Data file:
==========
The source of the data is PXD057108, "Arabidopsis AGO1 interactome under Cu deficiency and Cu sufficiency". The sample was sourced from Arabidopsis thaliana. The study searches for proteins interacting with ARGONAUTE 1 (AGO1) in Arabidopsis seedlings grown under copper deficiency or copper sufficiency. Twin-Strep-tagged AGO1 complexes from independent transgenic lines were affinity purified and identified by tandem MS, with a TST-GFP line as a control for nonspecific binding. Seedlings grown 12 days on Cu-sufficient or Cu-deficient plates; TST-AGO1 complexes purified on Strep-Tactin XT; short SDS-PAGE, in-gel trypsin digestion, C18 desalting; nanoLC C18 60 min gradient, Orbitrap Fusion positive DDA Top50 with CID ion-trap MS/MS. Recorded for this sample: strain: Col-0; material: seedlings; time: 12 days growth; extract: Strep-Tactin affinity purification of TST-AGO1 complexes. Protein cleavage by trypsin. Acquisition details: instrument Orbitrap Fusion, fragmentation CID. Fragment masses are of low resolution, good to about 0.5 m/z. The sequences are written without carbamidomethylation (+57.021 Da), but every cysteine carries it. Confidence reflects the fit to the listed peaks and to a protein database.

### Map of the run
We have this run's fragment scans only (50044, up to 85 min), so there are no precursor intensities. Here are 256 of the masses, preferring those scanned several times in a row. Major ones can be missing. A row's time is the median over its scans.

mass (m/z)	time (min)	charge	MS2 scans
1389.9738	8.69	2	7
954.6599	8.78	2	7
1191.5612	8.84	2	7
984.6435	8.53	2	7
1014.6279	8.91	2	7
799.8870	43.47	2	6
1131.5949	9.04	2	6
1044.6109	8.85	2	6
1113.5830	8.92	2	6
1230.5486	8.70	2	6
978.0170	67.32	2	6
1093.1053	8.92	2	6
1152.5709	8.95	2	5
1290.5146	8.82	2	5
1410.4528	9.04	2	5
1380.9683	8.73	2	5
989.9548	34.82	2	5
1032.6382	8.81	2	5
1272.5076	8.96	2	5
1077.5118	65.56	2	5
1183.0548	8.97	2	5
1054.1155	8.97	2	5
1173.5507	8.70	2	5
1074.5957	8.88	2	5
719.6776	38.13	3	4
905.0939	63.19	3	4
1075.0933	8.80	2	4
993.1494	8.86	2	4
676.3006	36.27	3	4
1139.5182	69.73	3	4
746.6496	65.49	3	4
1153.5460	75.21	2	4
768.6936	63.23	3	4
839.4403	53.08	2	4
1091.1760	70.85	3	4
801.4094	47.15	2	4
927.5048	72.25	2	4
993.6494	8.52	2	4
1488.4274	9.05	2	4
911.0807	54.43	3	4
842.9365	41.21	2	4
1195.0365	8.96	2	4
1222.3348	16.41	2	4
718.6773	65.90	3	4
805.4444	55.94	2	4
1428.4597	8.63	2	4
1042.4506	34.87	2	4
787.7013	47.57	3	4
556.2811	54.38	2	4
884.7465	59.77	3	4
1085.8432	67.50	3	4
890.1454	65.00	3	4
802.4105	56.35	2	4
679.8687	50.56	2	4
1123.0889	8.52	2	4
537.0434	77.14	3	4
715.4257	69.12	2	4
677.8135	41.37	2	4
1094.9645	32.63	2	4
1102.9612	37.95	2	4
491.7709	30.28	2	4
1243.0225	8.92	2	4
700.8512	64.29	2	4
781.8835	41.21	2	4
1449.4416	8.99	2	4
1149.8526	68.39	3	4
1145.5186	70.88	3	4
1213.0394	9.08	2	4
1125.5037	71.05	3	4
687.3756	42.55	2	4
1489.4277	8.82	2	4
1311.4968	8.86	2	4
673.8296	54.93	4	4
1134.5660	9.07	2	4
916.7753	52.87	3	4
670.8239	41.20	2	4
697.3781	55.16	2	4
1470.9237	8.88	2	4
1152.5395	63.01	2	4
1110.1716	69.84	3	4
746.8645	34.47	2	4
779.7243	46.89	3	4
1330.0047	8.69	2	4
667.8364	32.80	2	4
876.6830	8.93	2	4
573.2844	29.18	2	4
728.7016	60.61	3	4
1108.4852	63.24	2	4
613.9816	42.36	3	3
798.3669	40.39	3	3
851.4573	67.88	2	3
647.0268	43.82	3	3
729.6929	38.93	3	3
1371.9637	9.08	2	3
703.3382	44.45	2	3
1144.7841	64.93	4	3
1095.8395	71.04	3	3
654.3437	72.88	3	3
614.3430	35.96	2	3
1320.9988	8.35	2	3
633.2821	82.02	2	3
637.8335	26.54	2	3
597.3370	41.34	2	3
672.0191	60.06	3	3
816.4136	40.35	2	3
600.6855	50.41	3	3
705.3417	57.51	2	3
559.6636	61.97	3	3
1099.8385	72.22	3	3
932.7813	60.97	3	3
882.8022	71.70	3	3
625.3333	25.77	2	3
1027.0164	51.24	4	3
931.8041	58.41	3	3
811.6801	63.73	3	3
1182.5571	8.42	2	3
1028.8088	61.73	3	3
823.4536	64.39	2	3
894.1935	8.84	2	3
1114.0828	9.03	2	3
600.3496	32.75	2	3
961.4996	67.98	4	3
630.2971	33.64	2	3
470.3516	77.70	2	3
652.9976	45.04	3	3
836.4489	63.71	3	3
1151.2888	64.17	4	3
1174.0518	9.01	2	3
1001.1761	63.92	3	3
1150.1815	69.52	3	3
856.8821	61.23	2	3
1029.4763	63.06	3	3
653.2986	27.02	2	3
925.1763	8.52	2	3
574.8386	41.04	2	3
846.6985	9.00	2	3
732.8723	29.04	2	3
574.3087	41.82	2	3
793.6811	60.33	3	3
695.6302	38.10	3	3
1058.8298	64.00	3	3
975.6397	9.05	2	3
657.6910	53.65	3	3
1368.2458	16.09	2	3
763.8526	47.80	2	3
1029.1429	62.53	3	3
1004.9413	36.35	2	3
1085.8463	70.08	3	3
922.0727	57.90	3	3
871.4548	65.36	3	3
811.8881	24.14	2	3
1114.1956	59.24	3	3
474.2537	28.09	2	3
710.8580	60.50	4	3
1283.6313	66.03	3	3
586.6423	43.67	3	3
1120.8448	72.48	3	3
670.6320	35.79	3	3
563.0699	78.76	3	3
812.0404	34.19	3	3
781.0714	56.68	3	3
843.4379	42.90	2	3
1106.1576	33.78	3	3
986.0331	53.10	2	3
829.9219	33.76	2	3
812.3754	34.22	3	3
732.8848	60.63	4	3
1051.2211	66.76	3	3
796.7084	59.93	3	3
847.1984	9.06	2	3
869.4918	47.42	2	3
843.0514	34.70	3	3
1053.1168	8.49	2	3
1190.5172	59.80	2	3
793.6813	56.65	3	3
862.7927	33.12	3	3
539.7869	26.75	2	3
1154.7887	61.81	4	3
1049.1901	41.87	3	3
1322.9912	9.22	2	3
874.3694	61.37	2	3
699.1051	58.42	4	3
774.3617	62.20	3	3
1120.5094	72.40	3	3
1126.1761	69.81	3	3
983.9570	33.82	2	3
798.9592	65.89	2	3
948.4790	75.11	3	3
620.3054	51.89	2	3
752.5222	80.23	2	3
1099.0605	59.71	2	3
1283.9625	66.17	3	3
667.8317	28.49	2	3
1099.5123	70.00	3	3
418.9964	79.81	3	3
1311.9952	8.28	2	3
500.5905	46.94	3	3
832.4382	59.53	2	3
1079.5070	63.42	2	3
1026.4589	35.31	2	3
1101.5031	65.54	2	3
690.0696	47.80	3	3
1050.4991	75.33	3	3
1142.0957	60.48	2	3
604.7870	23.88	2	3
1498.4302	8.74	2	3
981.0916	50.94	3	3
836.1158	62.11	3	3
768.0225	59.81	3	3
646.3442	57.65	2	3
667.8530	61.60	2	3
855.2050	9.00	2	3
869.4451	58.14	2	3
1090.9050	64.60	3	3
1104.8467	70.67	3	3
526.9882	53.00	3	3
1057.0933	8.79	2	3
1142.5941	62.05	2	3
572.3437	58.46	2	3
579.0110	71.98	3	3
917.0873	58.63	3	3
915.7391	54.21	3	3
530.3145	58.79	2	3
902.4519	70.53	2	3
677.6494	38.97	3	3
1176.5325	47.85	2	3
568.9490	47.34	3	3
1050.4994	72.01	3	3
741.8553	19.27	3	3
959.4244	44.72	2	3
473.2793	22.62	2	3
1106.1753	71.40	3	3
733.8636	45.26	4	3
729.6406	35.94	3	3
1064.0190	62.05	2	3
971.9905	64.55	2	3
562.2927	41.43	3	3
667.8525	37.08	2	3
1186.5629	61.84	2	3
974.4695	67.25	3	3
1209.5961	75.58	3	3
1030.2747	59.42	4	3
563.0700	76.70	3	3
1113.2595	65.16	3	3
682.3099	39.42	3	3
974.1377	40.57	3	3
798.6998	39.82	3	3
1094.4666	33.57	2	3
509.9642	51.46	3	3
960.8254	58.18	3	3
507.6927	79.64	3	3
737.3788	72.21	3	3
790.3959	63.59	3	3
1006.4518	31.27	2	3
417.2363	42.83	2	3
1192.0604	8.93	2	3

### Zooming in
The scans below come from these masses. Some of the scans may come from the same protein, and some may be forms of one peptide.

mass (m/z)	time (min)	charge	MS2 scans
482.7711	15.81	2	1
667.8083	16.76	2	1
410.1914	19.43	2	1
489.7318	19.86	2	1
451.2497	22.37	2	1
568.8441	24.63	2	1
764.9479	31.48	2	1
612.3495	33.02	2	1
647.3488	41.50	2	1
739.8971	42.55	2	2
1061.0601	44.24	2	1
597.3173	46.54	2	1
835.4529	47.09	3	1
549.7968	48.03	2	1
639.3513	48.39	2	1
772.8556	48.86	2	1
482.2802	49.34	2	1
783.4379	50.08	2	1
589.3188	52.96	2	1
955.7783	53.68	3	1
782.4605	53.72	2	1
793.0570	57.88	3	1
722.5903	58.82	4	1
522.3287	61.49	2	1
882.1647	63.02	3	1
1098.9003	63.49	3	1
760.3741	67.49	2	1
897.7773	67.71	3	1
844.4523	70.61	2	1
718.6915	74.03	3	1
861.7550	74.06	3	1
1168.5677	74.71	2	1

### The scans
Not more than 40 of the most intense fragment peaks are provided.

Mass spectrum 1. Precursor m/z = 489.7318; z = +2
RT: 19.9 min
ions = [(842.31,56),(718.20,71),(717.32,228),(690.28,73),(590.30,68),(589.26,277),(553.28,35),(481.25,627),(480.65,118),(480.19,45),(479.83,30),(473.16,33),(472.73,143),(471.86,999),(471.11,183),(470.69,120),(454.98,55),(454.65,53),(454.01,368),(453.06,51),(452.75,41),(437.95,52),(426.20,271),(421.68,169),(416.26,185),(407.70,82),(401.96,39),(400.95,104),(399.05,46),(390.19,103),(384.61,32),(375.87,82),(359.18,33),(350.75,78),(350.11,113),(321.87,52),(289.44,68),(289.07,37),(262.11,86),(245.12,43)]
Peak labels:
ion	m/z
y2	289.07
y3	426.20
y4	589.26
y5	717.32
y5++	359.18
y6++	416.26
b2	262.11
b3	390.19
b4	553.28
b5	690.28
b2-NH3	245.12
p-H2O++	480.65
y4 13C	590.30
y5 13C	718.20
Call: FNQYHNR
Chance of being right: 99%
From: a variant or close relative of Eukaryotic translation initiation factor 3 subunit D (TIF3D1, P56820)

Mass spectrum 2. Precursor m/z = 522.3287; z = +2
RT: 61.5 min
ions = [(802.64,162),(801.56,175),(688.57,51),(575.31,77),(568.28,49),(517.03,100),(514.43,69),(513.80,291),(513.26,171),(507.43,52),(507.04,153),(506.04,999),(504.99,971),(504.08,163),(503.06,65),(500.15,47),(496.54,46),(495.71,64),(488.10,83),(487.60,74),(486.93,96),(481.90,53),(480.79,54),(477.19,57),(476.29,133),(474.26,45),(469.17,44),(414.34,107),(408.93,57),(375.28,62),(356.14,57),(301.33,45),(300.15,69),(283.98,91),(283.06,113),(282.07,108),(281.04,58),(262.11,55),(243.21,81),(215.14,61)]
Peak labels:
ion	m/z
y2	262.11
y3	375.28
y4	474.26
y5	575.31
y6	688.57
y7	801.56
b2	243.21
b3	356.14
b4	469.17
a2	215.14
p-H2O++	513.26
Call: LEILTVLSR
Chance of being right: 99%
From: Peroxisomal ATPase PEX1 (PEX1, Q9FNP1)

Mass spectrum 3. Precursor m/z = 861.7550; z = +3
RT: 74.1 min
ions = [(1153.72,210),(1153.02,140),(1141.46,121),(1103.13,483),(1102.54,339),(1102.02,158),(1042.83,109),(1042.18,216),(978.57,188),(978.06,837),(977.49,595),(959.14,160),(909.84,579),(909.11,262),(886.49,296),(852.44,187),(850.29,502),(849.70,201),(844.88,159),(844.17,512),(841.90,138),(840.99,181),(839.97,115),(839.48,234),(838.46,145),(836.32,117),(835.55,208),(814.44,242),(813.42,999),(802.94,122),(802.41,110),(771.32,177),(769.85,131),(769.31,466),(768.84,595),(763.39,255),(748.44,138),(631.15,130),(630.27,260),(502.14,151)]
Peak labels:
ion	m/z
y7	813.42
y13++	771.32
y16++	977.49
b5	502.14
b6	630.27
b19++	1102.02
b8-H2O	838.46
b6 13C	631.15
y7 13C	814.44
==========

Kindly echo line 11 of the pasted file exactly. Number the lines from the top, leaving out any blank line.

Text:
1131.5949	9.04	2	6